The Strange Origins of Barry Windsor-Smith’s Wolverine Story, Weapon X


In the latest Comic Book Legends Revealed, discover the strange way the story of Barry Windsor-Smith’s Weapon X came to be

Welcome to Comic Book Legends Revealed! This is the eight hundred and fifty-eighth episode where we examine three comic book legends and determine if they are true or false. As usual, there will be three posts, one for each of the three captions.

NOTE: If my twitter page reached 5,000 subscribers, I’ll be doing a bonus edition of Comic Book Legends Revealed that week. Good deal, right? So go follow my Twitter page, Brian_Cronin!


Barry Windsor-Smith just wrote and drew the first two chapters of Weapon X without telling anyone at Marvel what he was doing



One of the most famous comic book stories involving Wolverine happened in one of the most unlikely places, because while Wolverine was the main feature of Marvel Comics Presents when the twice-a-month comic book anthology debuted in 1988 and had regained the lead after a 28-issue attempt to derail other X-Men characters (like Colossus, Cyclops, Excalibur, and Havok), you would have to go back to the original story arc by Chris Claremont and John Buscema, and possibly a 1991 team-up with Ghost Rider (which would later co-title the series with Wolverine in a flip book format) by Howard Mackie and Mark Texeiera who really felt like they were anything but inventory story level stories (despite the involvement of GREAT creators, like Marv Wolfman and a second pass from Buscema).

So when suddenly Marvel Comics Presents #72 in 1991 had a new series from legendary comic book creator, Barry Windsor-Smith, it was a big surprise…

When this series turned out to be a story called “Weapon X”, which told of Wolverine’s origin (or at least how he came to have his adamantium skeleton), people were REALLY shocked!

The amazing thing about the story, however, is that it was a bit of a surprise for Marvel itself!

A GOOD surprise, but a surprise nonetheless.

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After temporarily leaving the comics world in the 1970s, Windsor-Smith (he had added his mother’s surname to his name to change from Barry Smith to Barry Windsor-Smith), returned to comics in 1983 and to Marvel Comics proper in 1984. , making two parts of a famous Weird X-Men story titled “LifeDeath” and an iconic Wolverine highlight story in Weird X-Men #205, titled “Wounded Wolf”.

Windsor-Smith then did a few more single numbers from x-men over the next two years, about one a year. By the time he finished, the associate editor of these Weird X-Men problems, Terry Kavanagh (Windsor-Smith remembered he was the associate editor of “LifeDeath”, which might be true, but if so, he wasn’t listed in the comic as being the associate editor, while on later issues of Windsor-Smith), had become editor of Marvel Comics Presents, and he told Windsor-Smith that he would obviously like Windsor-Smith to want to do a short story for the show. Obviously, this piqued Windsor-Smith’s interest, even though Kavanagh didn’t know it at the time.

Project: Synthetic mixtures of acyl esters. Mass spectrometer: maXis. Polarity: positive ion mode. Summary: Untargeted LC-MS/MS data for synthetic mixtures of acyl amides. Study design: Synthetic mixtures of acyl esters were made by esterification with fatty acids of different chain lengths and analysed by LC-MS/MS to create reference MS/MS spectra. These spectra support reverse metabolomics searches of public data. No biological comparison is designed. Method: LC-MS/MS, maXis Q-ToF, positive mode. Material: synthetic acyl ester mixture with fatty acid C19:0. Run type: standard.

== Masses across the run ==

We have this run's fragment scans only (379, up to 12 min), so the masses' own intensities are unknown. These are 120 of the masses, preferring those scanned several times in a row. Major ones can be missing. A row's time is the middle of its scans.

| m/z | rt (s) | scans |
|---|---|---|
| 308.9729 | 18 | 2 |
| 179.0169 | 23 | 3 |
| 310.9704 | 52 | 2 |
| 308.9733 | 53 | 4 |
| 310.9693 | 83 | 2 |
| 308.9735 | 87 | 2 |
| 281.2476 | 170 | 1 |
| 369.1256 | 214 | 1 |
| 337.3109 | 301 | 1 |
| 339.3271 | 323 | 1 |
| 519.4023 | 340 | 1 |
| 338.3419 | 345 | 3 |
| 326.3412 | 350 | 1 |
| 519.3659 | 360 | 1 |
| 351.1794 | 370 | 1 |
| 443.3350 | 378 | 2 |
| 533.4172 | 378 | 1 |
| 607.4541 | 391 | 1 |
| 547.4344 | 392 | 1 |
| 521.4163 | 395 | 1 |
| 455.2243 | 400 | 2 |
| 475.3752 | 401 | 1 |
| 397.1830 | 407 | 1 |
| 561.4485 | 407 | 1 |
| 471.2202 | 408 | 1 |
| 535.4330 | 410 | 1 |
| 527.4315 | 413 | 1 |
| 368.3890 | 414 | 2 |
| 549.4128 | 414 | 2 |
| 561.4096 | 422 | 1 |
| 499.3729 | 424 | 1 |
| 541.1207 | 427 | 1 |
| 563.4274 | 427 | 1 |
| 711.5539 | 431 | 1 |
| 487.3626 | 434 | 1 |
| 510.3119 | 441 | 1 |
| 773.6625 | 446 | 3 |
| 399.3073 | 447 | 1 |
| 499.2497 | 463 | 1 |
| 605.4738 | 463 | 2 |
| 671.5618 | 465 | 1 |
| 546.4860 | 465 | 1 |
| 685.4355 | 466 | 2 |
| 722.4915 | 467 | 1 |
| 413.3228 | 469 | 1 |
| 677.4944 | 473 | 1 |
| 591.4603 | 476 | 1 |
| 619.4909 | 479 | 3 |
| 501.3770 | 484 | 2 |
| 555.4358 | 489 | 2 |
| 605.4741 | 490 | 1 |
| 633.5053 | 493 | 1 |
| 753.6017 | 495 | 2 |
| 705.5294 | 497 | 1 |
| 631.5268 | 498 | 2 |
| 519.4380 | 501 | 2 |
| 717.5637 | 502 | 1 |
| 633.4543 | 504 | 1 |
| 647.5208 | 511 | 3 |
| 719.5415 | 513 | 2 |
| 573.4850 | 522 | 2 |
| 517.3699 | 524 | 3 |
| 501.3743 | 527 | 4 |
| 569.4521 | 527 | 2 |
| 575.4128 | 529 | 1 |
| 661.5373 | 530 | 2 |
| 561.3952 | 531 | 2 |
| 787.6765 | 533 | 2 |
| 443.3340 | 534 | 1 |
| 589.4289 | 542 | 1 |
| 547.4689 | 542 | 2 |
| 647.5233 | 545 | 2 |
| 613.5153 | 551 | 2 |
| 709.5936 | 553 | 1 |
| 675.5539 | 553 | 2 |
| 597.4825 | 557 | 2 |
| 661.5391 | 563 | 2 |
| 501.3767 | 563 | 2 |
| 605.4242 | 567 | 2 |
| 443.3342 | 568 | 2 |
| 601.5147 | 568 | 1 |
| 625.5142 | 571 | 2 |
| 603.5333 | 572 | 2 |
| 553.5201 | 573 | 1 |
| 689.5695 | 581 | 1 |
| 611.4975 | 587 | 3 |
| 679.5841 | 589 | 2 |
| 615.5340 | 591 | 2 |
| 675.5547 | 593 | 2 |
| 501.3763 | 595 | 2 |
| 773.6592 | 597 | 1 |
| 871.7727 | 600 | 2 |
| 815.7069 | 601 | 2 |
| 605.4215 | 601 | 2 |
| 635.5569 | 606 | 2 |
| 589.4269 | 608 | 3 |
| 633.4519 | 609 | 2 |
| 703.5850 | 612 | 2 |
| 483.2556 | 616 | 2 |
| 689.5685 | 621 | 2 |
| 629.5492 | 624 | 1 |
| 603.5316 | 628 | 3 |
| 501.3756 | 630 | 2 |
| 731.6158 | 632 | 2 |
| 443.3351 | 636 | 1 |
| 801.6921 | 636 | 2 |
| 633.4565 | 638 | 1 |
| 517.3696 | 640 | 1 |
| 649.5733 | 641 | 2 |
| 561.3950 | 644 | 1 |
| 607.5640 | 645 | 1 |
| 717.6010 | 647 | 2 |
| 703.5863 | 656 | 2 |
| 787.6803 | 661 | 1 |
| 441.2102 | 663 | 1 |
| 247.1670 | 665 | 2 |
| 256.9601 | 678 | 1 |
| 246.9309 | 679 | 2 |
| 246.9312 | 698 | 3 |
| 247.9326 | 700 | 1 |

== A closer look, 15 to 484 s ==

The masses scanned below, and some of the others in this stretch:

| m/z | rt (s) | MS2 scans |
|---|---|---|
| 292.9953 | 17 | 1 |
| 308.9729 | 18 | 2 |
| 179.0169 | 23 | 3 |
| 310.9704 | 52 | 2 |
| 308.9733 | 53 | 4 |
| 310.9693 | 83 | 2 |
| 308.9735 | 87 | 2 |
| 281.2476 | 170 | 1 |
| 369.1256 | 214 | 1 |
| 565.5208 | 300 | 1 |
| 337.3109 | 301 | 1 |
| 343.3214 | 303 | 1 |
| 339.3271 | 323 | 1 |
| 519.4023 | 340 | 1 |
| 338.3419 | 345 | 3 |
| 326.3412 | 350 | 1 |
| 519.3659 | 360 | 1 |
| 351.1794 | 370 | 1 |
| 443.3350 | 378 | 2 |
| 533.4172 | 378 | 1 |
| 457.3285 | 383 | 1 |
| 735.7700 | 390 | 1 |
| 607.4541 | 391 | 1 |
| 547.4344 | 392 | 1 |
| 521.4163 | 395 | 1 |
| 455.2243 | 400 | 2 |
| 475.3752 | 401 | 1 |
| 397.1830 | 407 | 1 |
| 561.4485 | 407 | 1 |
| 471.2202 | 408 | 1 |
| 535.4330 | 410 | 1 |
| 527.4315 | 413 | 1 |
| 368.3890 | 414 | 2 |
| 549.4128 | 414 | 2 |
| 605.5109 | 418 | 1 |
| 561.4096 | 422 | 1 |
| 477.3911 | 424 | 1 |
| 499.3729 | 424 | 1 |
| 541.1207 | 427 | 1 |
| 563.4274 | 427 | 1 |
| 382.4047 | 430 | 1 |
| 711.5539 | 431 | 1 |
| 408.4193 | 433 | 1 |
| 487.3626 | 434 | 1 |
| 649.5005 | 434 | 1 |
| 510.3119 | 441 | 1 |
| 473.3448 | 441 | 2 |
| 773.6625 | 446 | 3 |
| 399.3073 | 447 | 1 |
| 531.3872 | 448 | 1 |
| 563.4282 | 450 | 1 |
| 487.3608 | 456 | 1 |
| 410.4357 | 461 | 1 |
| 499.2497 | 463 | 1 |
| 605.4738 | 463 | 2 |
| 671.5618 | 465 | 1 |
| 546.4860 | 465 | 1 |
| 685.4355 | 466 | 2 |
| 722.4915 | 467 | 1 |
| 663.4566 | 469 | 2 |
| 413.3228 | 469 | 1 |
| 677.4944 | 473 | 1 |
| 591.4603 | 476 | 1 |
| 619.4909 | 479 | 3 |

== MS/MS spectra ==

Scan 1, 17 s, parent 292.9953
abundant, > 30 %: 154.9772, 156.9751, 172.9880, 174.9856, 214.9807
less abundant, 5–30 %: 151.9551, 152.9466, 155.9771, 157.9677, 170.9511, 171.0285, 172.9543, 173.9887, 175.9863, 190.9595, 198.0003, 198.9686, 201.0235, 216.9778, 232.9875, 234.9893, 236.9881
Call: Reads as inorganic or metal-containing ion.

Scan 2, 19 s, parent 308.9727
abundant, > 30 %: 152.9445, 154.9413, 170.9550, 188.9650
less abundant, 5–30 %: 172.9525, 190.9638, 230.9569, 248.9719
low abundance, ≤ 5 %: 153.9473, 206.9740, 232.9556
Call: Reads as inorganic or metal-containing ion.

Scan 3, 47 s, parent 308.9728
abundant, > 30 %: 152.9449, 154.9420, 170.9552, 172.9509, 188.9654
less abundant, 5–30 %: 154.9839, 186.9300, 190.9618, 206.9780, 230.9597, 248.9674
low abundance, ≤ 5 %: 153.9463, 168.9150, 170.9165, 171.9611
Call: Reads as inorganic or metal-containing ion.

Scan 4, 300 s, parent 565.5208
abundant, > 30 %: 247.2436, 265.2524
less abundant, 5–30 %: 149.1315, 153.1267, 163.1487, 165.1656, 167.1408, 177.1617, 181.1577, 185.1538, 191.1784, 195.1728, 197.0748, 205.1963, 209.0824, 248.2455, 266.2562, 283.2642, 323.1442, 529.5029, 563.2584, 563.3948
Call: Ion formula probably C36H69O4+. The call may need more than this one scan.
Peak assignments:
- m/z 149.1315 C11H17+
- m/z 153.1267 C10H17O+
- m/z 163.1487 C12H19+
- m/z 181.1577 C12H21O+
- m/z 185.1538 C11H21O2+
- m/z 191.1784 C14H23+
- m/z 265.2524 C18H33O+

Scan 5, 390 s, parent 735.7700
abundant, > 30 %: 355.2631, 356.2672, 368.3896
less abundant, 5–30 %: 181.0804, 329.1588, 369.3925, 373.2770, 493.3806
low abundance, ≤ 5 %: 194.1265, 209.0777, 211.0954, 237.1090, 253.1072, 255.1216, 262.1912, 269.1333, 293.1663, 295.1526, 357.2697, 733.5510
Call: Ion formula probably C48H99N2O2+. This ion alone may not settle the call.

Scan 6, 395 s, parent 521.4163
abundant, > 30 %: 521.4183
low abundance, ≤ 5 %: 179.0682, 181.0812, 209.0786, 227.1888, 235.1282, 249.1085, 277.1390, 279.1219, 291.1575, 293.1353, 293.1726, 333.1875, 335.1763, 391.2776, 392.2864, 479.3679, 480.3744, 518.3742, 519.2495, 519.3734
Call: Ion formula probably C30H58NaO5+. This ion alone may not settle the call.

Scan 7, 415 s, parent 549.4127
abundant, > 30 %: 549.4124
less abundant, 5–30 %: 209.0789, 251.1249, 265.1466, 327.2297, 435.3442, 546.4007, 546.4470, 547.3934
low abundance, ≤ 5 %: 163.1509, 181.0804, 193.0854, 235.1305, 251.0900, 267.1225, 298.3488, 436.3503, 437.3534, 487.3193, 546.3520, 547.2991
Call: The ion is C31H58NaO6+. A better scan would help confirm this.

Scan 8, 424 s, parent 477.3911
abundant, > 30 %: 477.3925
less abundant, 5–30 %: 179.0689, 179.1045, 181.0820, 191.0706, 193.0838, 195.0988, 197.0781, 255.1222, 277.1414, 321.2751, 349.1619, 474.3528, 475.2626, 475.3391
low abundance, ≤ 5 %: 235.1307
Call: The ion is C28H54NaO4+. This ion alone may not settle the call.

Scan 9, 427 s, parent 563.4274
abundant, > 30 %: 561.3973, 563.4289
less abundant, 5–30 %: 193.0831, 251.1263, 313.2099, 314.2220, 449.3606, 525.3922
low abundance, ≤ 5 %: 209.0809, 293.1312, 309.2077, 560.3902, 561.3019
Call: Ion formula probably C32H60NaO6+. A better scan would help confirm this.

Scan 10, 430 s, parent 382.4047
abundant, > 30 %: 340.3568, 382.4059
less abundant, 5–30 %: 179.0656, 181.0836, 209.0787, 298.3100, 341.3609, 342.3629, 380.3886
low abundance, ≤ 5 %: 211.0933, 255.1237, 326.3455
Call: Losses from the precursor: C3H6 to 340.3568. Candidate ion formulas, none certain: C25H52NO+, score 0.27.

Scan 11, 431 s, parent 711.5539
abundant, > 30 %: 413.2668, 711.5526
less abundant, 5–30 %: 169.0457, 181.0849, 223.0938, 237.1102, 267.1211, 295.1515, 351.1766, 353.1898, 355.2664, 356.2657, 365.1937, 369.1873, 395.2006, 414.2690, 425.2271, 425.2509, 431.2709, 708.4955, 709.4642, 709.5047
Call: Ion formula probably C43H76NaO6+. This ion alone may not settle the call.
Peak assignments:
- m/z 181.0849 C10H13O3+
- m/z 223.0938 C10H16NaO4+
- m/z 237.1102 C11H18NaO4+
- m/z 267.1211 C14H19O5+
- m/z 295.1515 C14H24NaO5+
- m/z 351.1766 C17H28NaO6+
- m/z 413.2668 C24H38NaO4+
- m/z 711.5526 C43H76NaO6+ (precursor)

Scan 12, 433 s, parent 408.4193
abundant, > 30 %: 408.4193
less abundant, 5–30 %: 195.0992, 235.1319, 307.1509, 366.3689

RELATED: Check Out Alan Moore’s Surprising First Superman Stories

In an interview with Will Murray in cartoon scene #18, Windsor-Smith explained the storyline’s origins: “It happened in the weirdest way. Wolverine, or the character Logan, has more interest in me than Captain America or something like that. I I can relate to this character better than some of the other characters in the Marvel Universe. He’s got these stupid spikes coming out of his hands, but he’s not flying. And he’s got a little more character than the usual superhero type.

He continued: “It was just an idea that came to me. I thought about doing a short story about Wolverine, just for something to do. How the hell did this guy do obtain those funny spikes coming out of his hands? So, I drew some stories. I didn’t bother to tell anyone at Marvel. I just assumed they would like to post them. I reported them to the editor of Marvel Comics PresentsTerry Kavanagh.”

Obviously Kavanagh was very happy about it and told Windsor-Smith that they would happily publish the comic book story (I mean, duh, right?), but Windsor-Smith joked “I think the truth is that no one at Marvel thought I was going to to end so they didn’t want say anything. Terry was stunned when I called him and said, ‘Well, that’s it. It is done. What’s next?” Amusingly, Windsor-Smith had spent so much time finishing the thing, his art style changed a lot as the story progressed, and since he made the story in the mess (apart from those first two chapters), it was a very interesting look for the story.

Of course, the interesting side effect of Windsor-Smith doing the story on his own was that he didn’t bother to coordinate it with his former Uncanny X-Men collaborator Chris Claremont, but as I have pointed out in an old Comic Book Legends Revealed, he finally worked something out with Claremont where the mysterious voice BEHIND the Weapon X project could still be whatever Claremont wanted it to be, and Claremont was apparently okay with that approach to things (Claremont at the time was planning on it being Apocalypse, but never got around to making that canon).

Thanks to Wll Murray and Barry Windsor-Smith for the information!


Check out some entertainment legends from Legends Revealed:

1. Was Splinter of the Mind’s Eye originally written as a cheap sequel to Star Wars?

2. Why did “Woodstock” songwriter Joni Mitchell skip going to Woodstock?

3. Which original Grey’s Anatomy actor was added to the show’s pilot via CGI?

4. Was the famous satanist Anton LaVey the technical adviser to Rosemary’s Baby?


Check back soon for part 2 of the legends of this episode!

Feel free to send me suggestions for future comic legends at [email protected] or [email protected]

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